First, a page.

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Revista chilena de historia natural

Print version ISSN 0716-078X

Abstract

ARTACHO, Paulina; CASTANEDA, Luis E.  and  NESPOLO, Roberto F.. The role of quantitative genetic studies in animal physiological ecology. Rev. chil. hist. nat. [online]. 2005, vol.78, n.1, pp.161-167. ISSN 0716-078X.  http://dx.doi.org/10.4067/S0716-078X2005000100012.

Evolutionary physiology is a new discipline with roots in comparative physiology. One major change in the emergence of this discipline was an explicit new focus on viewing organisms as the evolutionary products of natural selection. The shift in research emphasis from comparative physiology to evolutionary physiology has resulted in physiological traits becoming important elements in broad research programs of evolution and ecology. Evolutionary quantitative genetics is a theory-based biological discipline that has developed the quantitative tools to test explicit evolutionary hypotheses. The role of quantitative genetics has been paramount, in studying the microevolution of morphology, behavior and life history, but not comparative physiology. As a consequence, little basic information is known such as additive genetic variation of physiological traits and the magnitude of genetically based trade-offs (i.e., genetic correlations) with other traits. Here we explore possible causes for such gap, which we believe are related with the inconsistency of what we call physiological traits across taxonomic and organizational divisions, combined with logistical problems of pedigree_based analyses in complex traits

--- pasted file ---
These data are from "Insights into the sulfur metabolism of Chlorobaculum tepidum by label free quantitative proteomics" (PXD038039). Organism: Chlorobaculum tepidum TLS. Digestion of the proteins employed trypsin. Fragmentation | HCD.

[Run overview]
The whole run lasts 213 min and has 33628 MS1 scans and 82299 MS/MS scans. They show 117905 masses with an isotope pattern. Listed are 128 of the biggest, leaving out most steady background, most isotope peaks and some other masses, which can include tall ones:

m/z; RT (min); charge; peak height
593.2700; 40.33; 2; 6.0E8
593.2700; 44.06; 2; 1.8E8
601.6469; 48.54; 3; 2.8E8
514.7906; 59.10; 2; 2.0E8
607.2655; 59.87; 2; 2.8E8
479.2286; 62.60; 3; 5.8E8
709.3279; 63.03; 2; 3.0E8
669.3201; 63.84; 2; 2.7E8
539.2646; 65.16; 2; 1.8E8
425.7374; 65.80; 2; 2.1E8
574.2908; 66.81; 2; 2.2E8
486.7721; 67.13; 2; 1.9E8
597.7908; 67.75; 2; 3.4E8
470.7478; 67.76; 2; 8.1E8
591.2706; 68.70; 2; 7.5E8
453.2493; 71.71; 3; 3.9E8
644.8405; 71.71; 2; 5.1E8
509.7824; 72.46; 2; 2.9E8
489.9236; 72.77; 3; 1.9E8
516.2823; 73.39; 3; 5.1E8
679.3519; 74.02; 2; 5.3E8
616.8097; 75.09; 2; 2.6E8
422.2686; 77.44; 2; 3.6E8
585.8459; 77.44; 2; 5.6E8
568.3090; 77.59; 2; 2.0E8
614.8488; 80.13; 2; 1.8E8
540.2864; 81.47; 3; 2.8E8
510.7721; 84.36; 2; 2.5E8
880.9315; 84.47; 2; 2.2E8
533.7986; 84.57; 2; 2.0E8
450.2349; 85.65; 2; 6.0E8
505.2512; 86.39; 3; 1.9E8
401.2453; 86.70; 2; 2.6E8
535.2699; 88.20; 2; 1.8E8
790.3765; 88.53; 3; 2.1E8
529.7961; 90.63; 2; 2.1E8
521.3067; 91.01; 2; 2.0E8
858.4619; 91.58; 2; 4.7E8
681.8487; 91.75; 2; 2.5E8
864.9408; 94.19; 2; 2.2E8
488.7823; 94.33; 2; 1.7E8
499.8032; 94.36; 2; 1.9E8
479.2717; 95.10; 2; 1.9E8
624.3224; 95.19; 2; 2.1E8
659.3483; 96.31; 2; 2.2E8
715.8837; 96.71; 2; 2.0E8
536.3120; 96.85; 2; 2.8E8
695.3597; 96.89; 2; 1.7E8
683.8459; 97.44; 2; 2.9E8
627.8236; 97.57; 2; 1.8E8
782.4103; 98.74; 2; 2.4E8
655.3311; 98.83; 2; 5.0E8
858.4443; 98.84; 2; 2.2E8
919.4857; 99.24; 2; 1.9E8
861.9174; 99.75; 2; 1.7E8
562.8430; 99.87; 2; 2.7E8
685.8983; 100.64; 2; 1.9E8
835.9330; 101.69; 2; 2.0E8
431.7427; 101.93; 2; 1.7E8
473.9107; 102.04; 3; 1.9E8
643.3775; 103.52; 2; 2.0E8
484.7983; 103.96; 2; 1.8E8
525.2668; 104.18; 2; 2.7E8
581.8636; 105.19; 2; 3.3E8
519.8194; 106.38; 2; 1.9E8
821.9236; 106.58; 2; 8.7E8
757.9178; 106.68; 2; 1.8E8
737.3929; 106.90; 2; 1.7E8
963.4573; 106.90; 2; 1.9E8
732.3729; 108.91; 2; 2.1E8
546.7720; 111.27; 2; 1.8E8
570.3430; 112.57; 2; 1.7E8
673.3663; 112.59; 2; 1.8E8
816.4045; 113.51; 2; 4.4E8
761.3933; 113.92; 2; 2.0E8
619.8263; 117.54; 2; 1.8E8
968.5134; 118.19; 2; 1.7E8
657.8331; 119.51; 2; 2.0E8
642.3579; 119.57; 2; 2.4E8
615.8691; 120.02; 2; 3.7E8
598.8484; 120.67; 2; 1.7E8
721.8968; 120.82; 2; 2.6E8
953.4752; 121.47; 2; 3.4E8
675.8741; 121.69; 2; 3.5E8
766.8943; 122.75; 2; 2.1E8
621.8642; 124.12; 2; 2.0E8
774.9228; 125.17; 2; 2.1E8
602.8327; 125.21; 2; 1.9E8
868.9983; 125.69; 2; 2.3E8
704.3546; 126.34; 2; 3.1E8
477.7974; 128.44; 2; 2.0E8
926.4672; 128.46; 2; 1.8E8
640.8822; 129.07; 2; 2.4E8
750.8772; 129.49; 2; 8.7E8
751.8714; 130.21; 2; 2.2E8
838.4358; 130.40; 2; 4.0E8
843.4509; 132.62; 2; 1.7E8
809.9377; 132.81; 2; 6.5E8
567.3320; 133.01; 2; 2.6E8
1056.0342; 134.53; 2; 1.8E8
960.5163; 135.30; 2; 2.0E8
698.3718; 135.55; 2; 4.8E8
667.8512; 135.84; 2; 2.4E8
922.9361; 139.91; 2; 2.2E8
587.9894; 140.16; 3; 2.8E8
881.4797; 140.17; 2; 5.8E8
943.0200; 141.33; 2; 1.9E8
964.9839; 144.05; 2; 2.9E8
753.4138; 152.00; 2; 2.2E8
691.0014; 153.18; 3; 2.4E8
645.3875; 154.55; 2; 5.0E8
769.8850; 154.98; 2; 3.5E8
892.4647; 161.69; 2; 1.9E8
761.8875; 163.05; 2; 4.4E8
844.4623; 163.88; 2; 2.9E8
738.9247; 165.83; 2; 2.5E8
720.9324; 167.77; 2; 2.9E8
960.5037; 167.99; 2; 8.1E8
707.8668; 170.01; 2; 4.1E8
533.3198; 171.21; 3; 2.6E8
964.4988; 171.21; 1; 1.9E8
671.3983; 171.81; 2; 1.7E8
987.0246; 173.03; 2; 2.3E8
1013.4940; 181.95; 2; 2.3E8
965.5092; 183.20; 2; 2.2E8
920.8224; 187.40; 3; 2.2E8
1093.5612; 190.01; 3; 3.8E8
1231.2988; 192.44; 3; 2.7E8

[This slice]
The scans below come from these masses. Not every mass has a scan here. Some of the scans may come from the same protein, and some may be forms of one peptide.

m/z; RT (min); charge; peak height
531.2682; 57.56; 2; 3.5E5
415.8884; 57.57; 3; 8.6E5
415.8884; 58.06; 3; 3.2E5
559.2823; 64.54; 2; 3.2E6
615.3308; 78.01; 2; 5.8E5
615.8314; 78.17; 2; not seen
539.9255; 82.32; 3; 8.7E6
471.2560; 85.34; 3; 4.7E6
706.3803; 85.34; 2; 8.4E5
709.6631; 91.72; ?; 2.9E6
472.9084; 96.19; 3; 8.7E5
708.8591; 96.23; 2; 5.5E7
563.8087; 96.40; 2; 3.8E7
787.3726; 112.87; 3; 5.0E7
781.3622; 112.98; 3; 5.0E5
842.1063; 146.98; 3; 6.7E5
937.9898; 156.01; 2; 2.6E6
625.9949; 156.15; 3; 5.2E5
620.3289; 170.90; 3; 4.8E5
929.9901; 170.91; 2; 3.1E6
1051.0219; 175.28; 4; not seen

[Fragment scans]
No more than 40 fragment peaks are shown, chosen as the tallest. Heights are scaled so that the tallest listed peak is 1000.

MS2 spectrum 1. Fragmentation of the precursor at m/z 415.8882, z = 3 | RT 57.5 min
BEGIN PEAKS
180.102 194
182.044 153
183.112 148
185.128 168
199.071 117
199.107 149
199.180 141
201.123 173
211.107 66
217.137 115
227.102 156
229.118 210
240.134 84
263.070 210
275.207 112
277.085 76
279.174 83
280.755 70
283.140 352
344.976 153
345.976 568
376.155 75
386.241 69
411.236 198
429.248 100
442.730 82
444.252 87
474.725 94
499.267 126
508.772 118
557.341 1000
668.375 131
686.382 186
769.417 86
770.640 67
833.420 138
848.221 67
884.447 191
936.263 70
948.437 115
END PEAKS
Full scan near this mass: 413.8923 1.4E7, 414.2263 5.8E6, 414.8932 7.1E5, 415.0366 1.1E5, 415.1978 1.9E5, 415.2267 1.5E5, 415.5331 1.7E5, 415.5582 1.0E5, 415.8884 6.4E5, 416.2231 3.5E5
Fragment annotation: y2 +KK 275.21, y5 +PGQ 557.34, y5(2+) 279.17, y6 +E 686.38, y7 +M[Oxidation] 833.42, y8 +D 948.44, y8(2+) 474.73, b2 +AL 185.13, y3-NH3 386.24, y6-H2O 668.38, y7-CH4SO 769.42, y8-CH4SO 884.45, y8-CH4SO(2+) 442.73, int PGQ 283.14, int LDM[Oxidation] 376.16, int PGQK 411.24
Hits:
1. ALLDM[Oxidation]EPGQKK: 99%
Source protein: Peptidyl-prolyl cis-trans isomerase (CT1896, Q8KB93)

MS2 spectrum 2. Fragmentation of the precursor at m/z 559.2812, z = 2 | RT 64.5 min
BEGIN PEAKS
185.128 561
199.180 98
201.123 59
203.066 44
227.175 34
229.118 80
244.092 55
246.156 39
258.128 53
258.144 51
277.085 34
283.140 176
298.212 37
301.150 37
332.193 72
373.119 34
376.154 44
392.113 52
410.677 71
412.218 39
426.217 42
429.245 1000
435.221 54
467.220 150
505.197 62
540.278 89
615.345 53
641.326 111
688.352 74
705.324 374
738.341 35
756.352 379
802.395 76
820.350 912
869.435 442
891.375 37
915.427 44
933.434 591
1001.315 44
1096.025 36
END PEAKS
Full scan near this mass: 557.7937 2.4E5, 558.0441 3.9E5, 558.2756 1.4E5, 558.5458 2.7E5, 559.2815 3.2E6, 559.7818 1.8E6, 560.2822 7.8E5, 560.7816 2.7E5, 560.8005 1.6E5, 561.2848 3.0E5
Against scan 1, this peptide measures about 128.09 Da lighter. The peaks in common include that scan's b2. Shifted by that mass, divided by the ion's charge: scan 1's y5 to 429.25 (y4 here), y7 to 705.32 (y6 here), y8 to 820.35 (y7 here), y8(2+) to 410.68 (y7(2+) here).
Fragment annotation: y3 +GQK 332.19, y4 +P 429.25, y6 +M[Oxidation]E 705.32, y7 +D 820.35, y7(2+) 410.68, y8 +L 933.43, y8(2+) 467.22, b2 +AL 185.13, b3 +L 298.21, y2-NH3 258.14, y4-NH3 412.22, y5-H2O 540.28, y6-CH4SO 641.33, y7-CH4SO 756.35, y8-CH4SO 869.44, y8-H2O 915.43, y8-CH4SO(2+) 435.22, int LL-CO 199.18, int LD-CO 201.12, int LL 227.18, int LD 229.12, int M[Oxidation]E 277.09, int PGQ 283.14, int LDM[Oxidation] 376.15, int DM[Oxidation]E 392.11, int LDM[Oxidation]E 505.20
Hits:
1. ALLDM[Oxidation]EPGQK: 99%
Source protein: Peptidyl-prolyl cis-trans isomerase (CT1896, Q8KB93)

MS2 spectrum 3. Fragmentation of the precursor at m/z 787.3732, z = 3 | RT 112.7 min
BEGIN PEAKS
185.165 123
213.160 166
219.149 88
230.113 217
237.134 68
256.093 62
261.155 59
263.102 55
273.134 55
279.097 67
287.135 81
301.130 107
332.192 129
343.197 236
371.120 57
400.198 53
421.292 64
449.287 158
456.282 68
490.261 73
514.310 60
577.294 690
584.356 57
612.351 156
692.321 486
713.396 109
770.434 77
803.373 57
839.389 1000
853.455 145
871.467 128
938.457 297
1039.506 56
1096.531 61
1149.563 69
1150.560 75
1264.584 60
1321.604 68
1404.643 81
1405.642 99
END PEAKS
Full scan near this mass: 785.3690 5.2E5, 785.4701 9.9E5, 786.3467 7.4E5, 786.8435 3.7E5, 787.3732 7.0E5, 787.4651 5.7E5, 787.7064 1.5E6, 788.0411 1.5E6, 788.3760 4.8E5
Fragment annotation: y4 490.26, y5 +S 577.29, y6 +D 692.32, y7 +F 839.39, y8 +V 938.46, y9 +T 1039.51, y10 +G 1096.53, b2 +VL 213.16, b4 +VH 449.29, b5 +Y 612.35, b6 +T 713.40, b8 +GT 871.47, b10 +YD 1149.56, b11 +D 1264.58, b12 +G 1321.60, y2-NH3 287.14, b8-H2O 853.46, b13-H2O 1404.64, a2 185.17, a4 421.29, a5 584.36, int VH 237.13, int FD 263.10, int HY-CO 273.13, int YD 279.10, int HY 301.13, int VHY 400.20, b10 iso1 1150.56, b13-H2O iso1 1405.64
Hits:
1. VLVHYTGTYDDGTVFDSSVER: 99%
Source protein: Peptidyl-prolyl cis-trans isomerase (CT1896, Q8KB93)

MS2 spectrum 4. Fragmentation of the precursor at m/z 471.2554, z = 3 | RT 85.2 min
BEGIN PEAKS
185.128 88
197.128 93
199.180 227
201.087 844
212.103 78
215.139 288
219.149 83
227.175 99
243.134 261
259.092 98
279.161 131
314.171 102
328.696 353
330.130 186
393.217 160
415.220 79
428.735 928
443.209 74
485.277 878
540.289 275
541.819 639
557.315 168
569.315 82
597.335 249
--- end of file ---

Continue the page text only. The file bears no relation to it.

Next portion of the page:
Keywords : evolutionary physiology; heritability; directional selection differential; response to selection; fitness.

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